At Addaville Elementary School in Gallipolis, Ohio, the 2014 student yearbooks have a giant Latin cross on the cover with the word “BELIEVE” inscribed on it:
Earlier this week, a football player at Gladewater High School in Texas was in a horrible car accident and lost his life. (His brother, the driver, was hospitalized but later released.) It’s just a devastating loss for that school and the boys’ family, as you might imagine.
I’ve been at a school when a student dies. It’s awful getting that phone call from an administrator. No teacher wants to think about lesson plans and no student can concentrate in class. At our school, counselors and social workers were made available to any students and faculty members who needed them, and we held a moment of silence over the intercom out of respect to the student and those who were close to her.
You probably won’t be surprised to learn that a school district in Alabama violated the First Amendment by promoting Christianity. But your eyebrow might go up a bit when you hear just how much Superintendent Randy Wilkes (below) played a role in the process.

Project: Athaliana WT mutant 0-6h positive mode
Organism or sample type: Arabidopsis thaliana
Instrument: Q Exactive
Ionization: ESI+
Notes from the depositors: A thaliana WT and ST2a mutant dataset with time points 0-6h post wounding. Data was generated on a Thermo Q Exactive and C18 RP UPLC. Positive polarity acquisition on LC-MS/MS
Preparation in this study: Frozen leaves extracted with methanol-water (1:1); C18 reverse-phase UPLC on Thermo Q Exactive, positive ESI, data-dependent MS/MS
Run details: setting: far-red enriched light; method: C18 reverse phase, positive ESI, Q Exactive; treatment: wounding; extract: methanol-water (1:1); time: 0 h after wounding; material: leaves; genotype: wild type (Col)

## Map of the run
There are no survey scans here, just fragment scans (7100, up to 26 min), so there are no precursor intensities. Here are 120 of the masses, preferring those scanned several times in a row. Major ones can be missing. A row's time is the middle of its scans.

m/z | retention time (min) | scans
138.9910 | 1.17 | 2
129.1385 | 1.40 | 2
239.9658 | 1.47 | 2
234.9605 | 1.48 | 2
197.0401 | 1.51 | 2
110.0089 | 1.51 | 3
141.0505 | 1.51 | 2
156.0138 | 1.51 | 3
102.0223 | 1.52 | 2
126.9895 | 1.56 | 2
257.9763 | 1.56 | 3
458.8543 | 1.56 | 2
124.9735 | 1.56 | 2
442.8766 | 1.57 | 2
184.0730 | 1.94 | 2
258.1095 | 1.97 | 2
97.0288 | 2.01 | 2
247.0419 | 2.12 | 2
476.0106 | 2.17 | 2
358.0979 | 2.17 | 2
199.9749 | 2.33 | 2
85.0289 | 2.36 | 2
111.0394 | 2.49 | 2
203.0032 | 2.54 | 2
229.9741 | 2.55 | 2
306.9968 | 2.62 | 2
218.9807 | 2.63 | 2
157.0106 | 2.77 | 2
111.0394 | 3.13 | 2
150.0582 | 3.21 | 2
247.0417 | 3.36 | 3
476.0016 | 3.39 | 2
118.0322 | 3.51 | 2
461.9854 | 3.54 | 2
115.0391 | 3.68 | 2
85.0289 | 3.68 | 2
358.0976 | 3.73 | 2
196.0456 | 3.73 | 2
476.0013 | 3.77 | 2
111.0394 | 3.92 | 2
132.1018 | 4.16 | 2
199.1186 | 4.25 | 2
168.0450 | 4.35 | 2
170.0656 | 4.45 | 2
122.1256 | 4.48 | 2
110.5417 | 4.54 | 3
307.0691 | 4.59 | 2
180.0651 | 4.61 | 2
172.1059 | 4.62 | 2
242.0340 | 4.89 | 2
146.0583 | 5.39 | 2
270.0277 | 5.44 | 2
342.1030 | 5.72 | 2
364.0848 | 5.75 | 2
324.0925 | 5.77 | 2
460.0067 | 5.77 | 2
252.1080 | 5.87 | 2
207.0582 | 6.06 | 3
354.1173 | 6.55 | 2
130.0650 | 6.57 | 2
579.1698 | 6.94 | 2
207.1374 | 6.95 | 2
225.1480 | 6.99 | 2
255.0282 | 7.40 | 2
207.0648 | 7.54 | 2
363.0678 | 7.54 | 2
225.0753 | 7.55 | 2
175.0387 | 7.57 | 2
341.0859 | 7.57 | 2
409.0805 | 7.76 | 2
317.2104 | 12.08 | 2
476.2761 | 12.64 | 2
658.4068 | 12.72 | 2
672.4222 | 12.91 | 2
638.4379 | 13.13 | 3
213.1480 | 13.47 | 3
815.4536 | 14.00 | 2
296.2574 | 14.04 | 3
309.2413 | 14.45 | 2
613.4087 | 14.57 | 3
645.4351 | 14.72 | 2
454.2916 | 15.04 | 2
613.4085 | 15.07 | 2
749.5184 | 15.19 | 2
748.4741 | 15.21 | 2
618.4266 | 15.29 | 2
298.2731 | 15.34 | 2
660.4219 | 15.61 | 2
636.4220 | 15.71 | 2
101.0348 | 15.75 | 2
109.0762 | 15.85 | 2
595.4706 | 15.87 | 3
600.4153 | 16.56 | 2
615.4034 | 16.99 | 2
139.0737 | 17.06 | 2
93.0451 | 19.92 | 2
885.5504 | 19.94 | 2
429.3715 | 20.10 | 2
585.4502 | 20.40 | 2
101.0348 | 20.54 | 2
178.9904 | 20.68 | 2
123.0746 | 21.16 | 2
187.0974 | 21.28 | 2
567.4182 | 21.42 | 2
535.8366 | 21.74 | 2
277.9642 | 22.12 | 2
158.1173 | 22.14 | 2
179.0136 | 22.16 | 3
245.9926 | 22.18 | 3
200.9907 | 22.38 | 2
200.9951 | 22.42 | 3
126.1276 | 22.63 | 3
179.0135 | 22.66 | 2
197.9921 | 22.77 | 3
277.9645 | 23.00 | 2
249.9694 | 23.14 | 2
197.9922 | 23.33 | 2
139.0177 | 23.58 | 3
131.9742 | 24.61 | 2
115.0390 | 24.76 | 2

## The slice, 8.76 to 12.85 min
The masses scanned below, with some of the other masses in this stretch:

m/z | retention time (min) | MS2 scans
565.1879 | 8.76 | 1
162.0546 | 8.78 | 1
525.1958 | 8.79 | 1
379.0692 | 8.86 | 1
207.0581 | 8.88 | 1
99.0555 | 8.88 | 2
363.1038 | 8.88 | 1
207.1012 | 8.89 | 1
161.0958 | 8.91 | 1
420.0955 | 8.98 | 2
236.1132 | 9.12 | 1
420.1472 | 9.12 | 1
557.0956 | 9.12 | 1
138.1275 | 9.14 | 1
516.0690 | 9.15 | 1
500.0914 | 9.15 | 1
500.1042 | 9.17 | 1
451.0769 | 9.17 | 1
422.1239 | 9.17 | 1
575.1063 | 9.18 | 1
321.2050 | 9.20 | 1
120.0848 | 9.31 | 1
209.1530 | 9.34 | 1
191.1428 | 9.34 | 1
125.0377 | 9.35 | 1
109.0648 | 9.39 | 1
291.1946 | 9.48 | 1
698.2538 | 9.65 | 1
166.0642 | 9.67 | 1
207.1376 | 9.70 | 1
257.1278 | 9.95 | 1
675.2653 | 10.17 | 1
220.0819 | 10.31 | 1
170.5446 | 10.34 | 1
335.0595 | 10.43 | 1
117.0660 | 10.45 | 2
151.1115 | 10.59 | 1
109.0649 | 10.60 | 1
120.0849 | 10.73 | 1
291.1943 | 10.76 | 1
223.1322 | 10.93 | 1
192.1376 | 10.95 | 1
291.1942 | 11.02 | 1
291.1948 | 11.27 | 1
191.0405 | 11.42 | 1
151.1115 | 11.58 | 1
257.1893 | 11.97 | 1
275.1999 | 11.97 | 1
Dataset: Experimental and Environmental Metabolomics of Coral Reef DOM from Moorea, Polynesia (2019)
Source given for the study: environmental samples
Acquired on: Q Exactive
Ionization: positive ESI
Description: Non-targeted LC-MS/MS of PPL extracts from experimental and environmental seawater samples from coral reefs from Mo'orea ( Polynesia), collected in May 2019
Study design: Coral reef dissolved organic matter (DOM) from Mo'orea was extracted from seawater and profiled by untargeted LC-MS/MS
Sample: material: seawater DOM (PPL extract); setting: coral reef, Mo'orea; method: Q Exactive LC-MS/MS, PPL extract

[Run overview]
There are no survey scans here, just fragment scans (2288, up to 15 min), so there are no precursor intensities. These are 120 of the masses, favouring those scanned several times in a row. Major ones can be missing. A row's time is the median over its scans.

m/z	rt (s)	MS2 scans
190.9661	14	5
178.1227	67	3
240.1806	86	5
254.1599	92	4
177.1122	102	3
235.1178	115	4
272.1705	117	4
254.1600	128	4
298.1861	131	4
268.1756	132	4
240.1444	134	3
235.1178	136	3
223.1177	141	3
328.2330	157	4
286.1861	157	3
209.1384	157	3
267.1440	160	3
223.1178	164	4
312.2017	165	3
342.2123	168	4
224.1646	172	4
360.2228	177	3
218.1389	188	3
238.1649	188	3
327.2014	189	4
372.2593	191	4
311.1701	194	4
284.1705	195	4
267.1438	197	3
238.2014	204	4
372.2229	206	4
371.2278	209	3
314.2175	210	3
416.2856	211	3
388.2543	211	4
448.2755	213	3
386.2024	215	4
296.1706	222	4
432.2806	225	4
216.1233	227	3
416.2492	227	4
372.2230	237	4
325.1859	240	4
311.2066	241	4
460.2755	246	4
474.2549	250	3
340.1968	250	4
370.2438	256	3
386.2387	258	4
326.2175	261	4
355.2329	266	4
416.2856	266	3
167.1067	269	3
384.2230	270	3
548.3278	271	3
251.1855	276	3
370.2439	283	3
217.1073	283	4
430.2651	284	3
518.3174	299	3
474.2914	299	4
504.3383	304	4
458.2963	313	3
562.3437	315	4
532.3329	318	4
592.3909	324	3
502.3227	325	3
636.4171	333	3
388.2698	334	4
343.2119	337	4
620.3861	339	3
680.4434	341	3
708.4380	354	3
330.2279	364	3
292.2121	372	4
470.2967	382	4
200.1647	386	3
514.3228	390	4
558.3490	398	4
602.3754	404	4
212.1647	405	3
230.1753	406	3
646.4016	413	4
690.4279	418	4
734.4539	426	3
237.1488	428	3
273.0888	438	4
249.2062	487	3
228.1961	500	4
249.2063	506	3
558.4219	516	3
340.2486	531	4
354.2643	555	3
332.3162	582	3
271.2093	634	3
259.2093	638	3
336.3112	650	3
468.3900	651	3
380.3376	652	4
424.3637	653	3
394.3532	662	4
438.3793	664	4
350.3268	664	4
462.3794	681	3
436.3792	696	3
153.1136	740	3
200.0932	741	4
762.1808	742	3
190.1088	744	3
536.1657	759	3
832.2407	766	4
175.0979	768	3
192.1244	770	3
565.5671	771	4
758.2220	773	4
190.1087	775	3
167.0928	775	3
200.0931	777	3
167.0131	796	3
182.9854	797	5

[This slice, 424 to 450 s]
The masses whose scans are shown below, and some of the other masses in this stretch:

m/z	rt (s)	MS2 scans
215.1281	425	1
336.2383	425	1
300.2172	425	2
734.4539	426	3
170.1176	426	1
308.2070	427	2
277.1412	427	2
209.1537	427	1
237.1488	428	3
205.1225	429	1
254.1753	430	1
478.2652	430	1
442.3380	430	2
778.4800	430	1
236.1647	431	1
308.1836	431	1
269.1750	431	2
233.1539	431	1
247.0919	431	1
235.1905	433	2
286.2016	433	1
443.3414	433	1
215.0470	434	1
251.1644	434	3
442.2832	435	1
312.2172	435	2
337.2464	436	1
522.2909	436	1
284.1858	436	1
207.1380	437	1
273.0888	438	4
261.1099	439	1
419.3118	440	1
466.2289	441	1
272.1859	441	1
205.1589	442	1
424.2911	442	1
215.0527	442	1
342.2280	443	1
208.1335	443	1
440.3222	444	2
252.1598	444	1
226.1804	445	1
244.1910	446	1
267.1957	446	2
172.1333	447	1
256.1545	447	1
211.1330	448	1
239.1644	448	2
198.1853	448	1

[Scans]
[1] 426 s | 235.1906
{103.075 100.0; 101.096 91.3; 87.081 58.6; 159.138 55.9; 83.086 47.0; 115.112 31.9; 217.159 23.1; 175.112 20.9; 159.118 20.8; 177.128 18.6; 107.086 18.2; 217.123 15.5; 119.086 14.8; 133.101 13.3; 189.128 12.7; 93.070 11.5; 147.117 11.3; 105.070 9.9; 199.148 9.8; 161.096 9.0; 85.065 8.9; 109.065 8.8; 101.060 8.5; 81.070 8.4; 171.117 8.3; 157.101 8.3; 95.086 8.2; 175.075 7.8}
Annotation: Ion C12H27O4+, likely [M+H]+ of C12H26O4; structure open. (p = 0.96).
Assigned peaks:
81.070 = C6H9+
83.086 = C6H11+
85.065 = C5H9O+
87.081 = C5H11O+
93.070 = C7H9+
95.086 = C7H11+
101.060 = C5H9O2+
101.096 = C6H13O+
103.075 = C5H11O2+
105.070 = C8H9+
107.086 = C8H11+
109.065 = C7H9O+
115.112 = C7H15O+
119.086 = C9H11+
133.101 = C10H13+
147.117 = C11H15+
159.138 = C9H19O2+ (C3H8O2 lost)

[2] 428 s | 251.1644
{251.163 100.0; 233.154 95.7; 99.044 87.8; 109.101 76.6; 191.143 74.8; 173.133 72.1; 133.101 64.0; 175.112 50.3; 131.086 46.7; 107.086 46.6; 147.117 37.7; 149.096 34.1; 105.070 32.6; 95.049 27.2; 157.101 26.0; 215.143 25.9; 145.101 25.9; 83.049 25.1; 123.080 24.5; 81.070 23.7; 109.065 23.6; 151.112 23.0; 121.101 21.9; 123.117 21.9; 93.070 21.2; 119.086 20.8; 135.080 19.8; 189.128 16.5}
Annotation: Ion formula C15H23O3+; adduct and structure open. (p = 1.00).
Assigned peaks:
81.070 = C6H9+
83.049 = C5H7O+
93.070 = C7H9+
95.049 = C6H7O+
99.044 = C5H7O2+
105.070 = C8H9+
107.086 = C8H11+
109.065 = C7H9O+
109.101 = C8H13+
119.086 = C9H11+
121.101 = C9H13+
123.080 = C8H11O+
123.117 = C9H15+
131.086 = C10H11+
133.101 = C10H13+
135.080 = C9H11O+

Wilkes was just hired over the summer to run the Phenix City Public Schools. (That’s not a typo. It’s just Alabama.)
Every week, he sends an inspirational email to all faculty members. Not only are they extremely incoherent, they all include biblical/godly references. (Which is especially ironic since the high school’s mascot is the Red Devil.)
Check out this recent email:
Two weeks ago, Arkansas State’s football players were seen on TV with Christian crosses on their helmets:
The crosses were there, we learned later, to honor a former player and manager, both of whom died earlier this year. But sentiment doesn’t mean you’re allowed to break the law. The Freedom From Religion Foundation sent a letter to athletic department officials warning them against using school-sponsored religious symbols on helmets, and Arkansas State quickly issued a press release saying those crosses would soon disappear: